The Reagan administration, finding itself in the unusual position of having its foreign policy attacked by some conservative intellectuals as inconsistent and too soft, yesterday sent one of its leading intellectuals, arms control chief Eugene V. Rostow, to try to calm his more rebellious colleagues.

Rostow, a former Yale law school dean and professor, warned a gathering here of the Committee for the Free World that conservatives have had previous opportunities, especially during the Nixon years, to alter the course of American and alliance policy and "wasted" them.

"We must not waste this moment," Rostow told a luncheon audience, in an appeal for patience as Reagan's major changes are worked out and in a call for help in solving the problems of carrying out those policies.

"President Reagan has an immense opportunity, and whether he takes full advantage of it is not now clear. There is no doubt about his instincts, preferences and desires. They are as sound as can be," Rostow said.

"But whether we will be able to succeed depends in large part on what intellectuals in and out of government do and say. It has been my experience," Rostow said of his years in government, "that the main overarching problems are intellectual, not ideological. They are not problems of courage or character."

The Reagan administration has recently been attacked by former secretary of state Henry A. Kissinger, who publicly criticized the administration's response to martial law in Poland as too soft and challenged administration plans to begin arms control negotiations with Moscow despite the Polish situation.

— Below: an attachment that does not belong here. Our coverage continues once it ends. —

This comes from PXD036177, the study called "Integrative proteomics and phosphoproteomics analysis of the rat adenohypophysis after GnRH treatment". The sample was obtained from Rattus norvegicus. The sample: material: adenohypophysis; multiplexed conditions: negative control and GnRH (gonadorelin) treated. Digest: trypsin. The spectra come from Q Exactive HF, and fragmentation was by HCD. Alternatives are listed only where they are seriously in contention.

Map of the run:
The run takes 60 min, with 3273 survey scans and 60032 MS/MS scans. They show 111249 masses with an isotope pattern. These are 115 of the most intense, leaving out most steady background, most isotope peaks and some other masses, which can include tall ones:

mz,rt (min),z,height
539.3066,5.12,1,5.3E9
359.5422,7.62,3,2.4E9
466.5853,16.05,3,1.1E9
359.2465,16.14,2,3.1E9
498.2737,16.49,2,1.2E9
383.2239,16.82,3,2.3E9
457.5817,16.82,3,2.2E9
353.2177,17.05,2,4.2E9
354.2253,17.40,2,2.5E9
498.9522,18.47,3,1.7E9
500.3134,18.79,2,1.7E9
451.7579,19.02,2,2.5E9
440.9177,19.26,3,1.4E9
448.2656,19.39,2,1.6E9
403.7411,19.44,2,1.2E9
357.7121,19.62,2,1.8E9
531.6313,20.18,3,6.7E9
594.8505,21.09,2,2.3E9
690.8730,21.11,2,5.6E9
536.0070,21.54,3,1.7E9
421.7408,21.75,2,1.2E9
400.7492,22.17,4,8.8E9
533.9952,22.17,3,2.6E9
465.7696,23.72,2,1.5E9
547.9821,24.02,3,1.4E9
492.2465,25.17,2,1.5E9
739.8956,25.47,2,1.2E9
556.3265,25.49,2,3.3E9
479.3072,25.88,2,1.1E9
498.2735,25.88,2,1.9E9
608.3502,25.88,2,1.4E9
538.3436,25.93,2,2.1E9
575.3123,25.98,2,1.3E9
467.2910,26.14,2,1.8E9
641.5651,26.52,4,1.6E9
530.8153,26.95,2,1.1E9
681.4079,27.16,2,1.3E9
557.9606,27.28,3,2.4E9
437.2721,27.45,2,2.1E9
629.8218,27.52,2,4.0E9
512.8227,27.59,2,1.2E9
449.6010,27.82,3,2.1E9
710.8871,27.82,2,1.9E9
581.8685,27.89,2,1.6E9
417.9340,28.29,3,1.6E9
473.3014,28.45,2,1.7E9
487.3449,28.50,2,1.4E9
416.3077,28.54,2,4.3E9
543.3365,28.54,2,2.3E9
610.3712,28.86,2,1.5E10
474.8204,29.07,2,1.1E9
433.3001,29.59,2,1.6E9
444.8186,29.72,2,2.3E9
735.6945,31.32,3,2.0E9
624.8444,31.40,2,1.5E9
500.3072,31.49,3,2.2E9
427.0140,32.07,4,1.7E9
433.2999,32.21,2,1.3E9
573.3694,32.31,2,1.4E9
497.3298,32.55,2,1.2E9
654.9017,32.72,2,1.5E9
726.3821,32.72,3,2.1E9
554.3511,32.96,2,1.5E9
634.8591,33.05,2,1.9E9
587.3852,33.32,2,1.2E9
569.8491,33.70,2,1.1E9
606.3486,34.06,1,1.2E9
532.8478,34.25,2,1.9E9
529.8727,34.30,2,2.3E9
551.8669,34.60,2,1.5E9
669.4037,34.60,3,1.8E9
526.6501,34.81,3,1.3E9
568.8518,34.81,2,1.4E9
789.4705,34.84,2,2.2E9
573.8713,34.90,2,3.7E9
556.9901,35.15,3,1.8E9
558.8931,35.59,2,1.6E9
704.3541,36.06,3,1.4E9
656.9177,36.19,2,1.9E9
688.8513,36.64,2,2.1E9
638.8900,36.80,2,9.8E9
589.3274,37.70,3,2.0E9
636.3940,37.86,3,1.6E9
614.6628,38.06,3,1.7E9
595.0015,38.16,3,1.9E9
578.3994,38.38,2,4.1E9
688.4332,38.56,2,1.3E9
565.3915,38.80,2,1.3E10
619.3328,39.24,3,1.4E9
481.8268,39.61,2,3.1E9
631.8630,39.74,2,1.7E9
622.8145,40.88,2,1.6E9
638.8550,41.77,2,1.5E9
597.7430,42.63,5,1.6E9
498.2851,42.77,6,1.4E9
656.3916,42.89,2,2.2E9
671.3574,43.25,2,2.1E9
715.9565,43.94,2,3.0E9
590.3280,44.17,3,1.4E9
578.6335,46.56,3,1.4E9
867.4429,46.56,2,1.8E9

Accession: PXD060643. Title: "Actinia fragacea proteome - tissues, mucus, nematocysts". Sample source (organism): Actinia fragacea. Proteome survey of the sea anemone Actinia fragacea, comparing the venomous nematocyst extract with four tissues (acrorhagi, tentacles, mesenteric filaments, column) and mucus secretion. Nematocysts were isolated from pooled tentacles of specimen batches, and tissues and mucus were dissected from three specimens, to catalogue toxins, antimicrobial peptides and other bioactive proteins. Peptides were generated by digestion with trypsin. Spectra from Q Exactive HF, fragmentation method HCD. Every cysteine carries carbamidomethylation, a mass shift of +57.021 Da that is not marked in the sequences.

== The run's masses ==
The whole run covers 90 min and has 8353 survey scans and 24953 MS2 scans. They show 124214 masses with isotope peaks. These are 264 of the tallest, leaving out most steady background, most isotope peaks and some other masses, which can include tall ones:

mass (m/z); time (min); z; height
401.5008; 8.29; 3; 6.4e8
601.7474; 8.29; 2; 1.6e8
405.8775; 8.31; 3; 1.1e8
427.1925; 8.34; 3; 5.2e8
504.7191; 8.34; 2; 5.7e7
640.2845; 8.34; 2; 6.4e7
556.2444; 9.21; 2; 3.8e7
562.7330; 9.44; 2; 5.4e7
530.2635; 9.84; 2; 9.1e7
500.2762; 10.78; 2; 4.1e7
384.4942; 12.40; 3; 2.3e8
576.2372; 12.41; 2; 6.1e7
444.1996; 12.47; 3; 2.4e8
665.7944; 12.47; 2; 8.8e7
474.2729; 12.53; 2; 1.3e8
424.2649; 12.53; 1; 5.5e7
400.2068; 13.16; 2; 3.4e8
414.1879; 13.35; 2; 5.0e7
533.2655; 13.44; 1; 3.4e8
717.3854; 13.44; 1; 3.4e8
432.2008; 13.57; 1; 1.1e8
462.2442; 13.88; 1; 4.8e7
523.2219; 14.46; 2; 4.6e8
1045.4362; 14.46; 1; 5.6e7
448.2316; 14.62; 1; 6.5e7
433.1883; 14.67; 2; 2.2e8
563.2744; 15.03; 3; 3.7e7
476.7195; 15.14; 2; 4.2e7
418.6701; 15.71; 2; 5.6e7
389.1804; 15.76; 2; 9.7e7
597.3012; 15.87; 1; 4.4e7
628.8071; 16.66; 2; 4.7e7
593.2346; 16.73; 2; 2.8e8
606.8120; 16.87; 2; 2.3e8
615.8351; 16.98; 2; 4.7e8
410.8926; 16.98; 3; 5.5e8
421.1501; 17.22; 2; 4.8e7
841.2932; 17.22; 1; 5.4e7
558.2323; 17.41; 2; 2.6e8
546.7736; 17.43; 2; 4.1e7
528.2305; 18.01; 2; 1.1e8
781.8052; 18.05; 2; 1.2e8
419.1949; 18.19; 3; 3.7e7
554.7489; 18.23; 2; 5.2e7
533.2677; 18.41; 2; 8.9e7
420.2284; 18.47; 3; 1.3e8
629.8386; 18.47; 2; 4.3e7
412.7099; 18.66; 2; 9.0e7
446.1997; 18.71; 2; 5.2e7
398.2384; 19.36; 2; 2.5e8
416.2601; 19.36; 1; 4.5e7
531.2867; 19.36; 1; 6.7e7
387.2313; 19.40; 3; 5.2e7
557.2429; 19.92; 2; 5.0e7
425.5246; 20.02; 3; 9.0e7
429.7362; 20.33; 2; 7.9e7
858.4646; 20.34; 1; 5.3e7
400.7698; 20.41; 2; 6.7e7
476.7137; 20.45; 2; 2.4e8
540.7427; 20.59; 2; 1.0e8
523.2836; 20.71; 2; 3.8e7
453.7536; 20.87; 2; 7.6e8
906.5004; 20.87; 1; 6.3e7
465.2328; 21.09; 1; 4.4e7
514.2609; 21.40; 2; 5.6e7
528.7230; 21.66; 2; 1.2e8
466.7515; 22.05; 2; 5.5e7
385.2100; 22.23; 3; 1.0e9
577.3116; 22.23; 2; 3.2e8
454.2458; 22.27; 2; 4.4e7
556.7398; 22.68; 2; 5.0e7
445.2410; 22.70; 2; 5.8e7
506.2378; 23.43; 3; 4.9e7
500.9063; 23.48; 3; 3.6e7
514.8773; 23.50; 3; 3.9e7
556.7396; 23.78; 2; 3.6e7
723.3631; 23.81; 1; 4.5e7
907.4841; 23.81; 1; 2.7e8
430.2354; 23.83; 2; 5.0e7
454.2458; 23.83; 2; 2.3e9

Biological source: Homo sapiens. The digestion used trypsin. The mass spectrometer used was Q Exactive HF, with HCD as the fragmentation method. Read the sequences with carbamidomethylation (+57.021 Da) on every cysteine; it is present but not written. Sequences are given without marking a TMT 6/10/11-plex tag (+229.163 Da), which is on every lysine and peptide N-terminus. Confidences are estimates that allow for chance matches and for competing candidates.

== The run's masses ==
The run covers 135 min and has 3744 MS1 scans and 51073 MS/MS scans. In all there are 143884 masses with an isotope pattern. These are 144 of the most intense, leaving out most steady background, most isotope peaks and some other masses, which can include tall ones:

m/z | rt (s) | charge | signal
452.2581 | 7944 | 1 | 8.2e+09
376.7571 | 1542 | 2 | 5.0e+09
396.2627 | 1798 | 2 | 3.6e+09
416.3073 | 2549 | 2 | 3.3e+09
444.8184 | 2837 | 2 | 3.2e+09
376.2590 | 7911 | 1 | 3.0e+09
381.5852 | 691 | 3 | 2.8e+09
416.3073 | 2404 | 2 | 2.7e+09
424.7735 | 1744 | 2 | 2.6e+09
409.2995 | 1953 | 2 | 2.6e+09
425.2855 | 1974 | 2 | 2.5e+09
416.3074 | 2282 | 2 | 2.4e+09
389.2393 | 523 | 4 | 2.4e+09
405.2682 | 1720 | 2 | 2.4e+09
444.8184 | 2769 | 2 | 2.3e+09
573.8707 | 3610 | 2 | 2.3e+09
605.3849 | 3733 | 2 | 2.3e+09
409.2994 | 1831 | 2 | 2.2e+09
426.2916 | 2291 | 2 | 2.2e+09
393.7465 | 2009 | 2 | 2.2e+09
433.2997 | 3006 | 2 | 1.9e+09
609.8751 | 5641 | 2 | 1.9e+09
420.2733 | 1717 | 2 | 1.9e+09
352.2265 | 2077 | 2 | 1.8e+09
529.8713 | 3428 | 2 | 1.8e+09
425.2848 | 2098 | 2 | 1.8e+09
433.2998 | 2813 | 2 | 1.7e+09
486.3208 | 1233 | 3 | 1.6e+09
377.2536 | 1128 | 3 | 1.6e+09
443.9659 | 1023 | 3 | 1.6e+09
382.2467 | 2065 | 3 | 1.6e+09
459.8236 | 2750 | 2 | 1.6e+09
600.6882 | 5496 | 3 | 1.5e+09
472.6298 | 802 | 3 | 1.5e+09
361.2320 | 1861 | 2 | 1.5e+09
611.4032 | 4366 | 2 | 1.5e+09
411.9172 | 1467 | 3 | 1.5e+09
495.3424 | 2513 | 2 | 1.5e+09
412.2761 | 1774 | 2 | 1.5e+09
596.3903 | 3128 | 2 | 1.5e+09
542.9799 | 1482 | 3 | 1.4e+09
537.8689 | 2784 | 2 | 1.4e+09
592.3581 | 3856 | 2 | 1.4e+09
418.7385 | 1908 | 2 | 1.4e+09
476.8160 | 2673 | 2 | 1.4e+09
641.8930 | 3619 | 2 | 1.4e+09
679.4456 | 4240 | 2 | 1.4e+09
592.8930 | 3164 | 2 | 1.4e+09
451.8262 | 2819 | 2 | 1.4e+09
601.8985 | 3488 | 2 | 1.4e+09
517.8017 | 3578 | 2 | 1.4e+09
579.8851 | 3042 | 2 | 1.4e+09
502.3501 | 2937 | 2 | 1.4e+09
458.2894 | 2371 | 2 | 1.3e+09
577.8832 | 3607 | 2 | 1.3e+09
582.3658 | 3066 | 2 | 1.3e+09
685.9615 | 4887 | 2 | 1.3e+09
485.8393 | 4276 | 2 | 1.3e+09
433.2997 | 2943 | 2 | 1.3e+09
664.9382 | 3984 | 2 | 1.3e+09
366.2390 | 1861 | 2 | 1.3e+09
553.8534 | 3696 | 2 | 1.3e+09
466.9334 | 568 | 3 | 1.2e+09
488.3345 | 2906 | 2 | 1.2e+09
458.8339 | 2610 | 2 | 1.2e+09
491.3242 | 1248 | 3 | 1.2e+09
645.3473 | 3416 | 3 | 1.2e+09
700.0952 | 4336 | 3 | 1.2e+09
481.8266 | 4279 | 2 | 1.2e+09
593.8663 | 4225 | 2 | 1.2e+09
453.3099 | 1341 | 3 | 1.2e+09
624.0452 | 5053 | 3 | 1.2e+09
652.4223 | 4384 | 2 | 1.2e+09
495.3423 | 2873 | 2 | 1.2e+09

Kissinger was the architect of detente with Moscow under President Nixon, and his remarks stung the Reagan White House because they are now being used by some conservatives to attack a president who came to office with strong anti-Soviet views.

Without naming Kissinger, Rostow warned against those "whose primary concern was not a disciplined and rigorous analysis of the situation, but to position themselves within the spectrum of intellectual fashion."

Rostow said, in effect, that while Reagan has set a new course, much has not been thought through, and that intellectuals had a role to play in this process. This "happy band," he said, has above all else a "special responsibility to make sense and with a respect for the evidence."

There has been, for example, a massive increase in the defense budget, which was necessary to stem the tide of 10 years of decay, he said. "But there is as yet no consensus whatever here or abroad about how this new military power should be used," he said.

"We also lack in the U.S. government," Rostow added, "any form of strategic planning. We've always been afraid of it," he said, preferring instead "pragmatism and tactics." Yet, he said, "that lack in our government machinery is fundamental because we can't steer and keep the new course" of the Reagan policy without it.

On Poland, Rostow said the administration "so far has moved very tentatively. Many people have criticized us for not having done enough. But the policy is in a state of evolution, and I suggest you withhold final judgment," he said.

Rostow said "we are only at the beginning of the drama of Poland" and that caution and a combination of carrots and sticks is needed, along with a route that would allow the Soviets to retreat if they could be encouraged to do so.

Attending the three-day meeting here was a large group of generally conservative, though not extreme right-wing, intellectuals from the United States and several West European countries.

Much of yesterday's opening session dealt with what is billed as "the Trans-Atlantic Crisis," specifically the growth of the neutralist-pacificist trend in Europe and what that meant for the future of the Atlantic alliance.

There was a general consensus that these movements are growing and must be understood and countered.

Views on how much of a challenge they present to western unity ranged from that of Rostow, who declined to call it a crisis in comparison to events such as France's pullout from NATO in 1966, to that of Norman Podhoretz, editor of Commentary, who said "what we are seeing in Europe is a pre-emptive decision to surrender to Soviet military power."